From CJ Chivers, New York Times: A few days ago, a rebel field commander in Libya, discussing the pace of fighting along the several small fronts in his country’s west, allowed himself a knowing chuckle. “When we talked about NATO,” he said, “we used to call it NATO. Now we call it NIDO.”
NIDO is a brand of powdered milk, often fed to toddlers.
This commander’s insult summarized a feeling now often heard among the armed men opposed to Col. Muammar el-Qaddafi. After the war in Libya settled a late-spring slog that has seen only incremental progress through mid-summer, it was perhaps inevitable: NATO’s vaunted air power, in the minds of many rebel fighters, has not lived up to its billing.
There are any number of reasons for this. Some — the number and types of aircraft committed to the war, the absence of controllers on the ground to select targets and direct strikes — flow from particular decisions made in foreign capitals. Others follow unrealistic expectations, including that the mere appearance of air power should have scattered the Qaddafi army and broken the Qaddafi family’s will. The Qaddafi military, most everyone now acknowledges, has fought harder than most anyone predicted back in March.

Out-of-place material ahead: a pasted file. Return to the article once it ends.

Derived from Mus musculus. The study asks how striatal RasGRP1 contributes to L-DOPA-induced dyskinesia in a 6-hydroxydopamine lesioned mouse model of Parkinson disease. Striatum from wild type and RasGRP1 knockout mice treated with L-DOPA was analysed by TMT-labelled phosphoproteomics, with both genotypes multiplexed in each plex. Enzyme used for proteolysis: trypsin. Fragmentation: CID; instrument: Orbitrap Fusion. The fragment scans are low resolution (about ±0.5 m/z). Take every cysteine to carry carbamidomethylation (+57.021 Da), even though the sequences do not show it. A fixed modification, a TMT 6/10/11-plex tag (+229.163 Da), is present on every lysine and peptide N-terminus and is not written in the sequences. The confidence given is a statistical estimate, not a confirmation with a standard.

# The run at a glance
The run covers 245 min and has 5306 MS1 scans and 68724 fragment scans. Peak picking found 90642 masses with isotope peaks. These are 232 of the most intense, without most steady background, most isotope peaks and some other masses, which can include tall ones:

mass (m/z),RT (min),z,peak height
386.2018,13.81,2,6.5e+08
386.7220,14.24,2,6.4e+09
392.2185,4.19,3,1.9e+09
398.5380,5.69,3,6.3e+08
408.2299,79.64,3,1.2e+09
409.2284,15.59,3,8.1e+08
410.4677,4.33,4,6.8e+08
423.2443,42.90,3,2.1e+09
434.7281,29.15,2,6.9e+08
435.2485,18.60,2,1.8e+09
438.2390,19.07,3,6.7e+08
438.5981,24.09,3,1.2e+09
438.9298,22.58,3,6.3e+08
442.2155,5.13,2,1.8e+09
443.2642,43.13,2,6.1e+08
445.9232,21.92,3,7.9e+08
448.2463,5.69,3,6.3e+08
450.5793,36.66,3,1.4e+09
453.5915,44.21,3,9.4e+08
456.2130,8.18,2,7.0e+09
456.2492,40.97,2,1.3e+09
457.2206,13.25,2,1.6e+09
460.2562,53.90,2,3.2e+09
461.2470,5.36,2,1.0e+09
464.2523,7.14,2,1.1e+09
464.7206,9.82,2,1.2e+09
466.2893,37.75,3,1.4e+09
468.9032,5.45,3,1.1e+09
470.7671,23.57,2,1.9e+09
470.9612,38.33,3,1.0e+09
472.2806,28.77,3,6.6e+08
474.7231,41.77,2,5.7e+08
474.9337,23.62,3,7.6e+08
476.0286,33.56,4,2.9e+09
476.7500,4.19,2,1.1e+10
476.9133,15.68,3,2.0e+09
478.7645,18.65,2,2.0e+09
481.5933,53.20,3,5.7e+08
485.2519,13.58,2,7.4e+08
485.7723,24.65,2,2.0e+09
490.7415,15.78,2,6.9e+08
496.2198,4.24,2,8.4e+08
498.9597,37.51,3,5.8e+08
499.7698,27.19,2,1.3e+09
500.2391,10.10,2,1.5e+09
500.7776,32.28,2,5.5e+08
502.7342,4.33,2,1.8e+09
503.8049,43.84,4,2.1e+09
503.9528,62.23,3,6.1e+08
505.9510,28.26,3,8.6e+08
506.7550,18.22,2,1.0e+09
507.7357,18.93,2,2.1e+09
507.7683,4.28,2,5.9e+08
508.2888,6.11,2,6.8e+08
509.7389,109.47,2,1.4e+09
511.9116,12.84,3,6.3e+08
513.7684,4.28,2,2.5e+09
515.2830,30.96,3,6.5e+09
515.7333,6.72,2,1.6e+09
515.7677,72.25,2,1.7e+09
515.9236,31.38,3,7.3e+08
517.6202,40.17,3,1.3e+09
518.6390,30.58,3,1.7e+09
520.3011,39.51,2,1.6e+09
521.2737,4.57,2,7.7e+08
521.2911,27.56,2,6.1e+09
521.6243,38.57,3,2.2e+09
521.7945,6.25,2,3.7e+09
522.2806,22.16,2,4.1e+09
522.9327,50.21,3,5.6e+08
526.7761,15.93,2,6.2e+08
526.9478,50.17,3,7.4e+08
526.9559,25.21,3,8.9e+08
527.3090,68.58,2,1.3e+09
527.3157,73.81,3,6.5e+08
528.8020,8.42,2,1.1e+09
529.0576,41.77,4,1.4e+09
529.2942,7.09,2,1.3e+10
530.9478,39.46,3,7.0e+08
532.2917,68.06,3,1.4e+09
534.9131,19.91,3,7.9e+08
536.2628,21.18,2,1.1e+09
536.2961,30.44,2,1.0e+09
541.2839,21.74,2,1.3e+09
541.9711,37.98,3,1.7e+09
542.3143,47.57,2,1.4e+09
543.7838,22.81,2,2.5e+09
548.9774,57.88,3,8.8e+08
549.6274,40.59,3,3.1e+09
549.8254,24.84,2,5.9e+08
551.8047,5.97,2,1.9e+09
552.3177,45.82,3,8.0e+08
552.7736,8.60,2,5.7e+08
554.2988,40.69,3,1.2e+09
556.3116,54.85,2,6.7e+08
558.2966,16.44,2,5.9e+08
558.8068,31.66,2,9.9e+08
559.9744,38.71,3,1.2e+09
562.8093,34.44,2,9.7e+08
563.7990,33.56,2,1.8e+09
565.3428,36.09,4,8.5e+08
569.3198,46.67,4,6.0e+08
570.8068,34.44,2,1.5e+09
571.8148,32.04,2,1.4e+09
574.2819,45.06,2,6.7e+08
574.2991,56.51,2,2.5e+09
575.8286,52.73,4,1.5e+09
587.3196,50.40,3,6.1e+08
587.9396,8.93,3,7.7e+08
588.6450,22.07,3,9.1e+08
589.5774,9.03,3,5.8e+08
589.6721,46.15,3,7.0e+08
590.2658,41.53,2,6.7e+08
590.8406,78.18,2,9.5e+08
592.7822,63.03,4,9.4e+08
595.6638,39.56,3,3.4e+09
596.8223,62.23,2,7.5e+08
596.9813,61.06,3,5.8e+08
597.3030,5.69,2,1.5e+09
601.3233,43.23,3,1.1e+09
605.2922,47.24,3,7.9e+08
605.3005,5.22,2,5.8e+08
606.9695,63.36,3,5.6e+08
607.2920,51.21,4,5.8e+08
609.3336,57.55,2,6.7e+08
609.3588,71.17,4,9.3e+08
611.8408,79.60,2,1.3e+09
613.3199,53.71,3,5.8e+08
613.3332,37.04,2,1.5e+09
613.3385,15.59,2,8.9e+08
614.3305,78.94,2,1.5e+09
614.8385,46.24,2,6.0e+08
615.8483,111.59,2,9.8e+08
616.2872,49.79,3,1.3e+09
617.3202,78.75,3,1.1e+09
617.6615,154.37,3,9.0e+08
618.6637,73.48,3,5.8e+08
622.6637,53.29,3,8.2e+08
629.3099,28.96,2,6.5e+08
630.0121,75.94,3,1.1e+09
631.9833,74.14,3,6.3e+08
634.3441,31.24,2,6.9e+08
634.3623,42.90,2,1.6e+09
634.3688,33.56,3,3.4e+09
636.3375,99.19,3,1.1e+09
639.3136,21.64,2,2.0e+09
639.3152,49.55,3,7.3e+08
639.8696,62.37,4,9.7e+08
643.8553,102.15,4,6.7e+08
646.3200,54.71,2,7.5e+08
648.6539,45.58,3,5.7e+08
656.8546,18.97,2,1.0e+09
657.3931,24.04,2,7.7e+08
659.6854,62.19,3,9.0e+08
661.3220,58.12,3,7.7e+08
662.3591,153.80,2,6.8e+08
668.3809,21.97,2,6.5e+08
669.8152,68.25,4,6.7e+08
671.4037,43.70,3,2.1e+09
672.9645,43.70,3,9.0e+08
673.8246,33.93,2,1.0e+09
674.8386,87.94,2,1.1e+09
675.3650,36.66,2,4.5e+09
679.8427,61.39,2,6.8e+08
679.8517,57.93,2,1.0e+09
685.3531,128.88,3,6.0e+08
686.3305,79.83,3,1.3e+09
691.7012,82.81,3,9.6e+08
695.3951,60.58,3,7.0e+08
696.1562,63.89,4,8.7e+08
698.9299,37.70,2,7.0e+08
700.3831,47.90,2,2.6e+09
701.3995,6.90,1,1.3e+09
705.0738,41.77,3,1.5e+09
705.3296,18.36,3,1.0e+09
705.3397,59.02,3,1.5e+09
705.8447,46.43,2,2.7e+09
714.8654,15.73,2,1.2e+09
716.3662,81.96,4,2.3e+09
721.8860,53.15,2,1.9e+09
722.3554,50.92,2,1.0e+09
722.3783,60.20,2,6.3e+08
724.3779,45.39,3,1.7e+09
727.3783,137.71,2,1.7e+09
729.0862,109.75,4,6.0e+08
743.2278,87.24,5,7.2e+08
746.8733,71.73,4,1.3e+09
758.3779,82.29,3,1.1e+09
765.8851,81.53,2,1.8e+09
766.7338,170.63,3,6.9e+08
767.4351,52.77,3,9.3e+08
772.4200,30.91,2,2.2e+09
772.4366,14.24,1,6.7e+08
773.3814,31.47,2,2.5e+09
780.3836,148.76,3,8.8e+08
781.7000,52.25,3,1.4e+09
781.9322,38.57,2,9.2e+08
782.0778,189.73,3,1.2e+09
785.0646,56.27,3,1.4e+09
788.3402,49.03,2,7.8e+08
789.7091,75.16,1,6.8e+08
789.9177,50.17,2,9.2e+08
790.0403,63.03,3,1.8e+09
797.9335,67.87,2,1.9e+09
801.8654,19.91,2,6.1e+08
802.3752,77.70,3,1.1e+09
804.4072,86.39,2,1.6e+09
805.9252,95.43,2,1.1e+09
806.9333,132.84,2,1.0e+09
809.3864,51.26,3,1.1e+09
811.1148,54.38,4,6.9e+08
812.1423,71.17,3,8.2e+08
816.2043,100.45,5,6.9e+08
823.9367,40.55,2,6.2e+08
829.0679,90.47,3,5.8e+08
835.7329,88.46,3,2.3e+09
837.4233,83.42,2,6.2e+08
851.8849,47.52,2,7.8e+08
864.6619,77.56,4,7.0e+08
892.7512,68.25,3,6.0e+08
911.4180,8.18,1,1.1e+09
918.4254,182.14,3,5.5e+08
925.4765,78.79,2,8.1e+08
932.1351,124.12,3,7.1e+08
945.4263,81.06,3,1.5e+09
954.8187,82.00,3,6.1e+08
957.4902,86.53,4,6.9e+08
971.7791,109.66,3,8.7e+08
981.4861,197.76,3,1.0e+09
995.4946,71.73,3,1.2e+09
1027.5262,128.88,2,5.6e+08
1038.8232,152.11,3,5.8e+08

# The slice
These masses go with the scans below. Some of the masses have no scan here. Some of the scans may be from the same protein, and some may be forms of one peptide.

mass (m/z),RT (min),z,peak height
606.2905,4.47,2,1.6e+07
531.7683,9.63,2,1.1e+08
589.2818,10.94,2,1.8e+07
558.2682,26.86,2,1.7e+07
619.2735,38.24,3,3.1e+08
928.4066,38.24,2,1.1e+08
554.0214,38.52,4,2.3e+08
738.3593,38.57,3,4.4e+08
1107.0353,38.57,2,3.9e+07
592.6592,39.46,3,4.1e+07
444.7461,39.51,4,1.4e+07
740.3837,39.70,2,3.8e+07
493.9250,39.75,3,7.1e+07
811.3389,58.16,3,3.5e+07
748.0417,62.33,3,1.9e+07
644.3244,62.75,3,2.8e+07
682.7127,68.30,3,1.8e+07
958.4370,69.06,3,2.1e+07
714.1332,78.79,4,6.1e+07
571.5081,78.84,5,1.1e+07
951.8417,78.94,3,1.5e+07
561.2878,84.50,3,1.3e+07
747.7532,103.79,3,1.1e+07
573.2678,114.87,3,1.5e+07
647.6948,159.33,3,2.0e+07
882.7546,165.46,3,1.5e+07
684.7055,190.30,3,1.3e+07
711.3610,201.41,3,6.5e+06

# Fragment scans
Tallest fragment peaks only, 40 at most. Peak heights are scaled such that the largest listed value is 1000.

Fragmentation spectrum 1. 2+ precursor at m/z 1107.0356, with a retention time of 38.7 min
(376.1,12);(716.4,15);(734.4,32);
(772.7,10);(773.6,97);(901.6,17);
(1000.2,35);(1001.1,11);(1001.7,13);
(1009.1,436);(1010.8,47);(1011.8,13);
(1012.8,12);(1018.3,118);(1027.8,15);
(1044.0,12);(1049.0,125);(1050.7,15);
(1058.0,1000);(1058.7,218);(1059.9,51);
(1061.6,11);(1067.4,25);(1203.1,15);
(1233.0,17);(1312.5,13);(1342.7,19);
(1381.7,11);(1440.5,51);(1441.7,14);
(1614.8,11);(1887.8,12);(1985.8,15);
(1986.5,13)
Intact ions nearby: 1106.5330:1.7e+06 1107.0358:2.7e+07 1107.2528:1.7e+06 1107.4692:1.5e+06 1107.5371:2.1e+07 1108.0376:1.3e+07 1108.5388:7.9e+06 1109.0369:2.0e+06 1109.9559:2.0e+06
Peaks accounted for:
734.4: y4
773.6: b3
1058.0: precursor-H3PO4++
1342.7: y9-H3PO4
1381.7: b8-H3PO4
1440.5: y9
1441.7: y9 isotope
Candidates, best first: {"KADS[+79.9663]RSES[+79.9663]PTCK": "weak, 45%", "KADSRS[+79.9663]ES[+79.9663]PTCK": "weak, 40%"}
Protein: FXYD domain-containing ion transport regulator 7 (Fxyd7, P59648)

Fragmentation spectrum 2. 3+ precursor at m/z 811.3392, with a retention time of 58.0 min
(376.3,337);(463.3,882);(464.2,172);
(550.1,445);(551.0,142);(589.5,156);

For now, rebels who talk of NIDO, or otherwise complain, do so less with ingratitude than perplexity. They express thanks over and again that NATO has taken their side. They often insist they will never forget the arrival of the planes in March that prevented Benghazi, the rebel capital, from falling to a Qaddafi attack. But as the two forces grind bloodily together on many fronts, there are growing signs of rebel frustration, as the rank-and-file, as is the case in almost every war, depart from the script. A breakthrough, they seem to say. Where? When?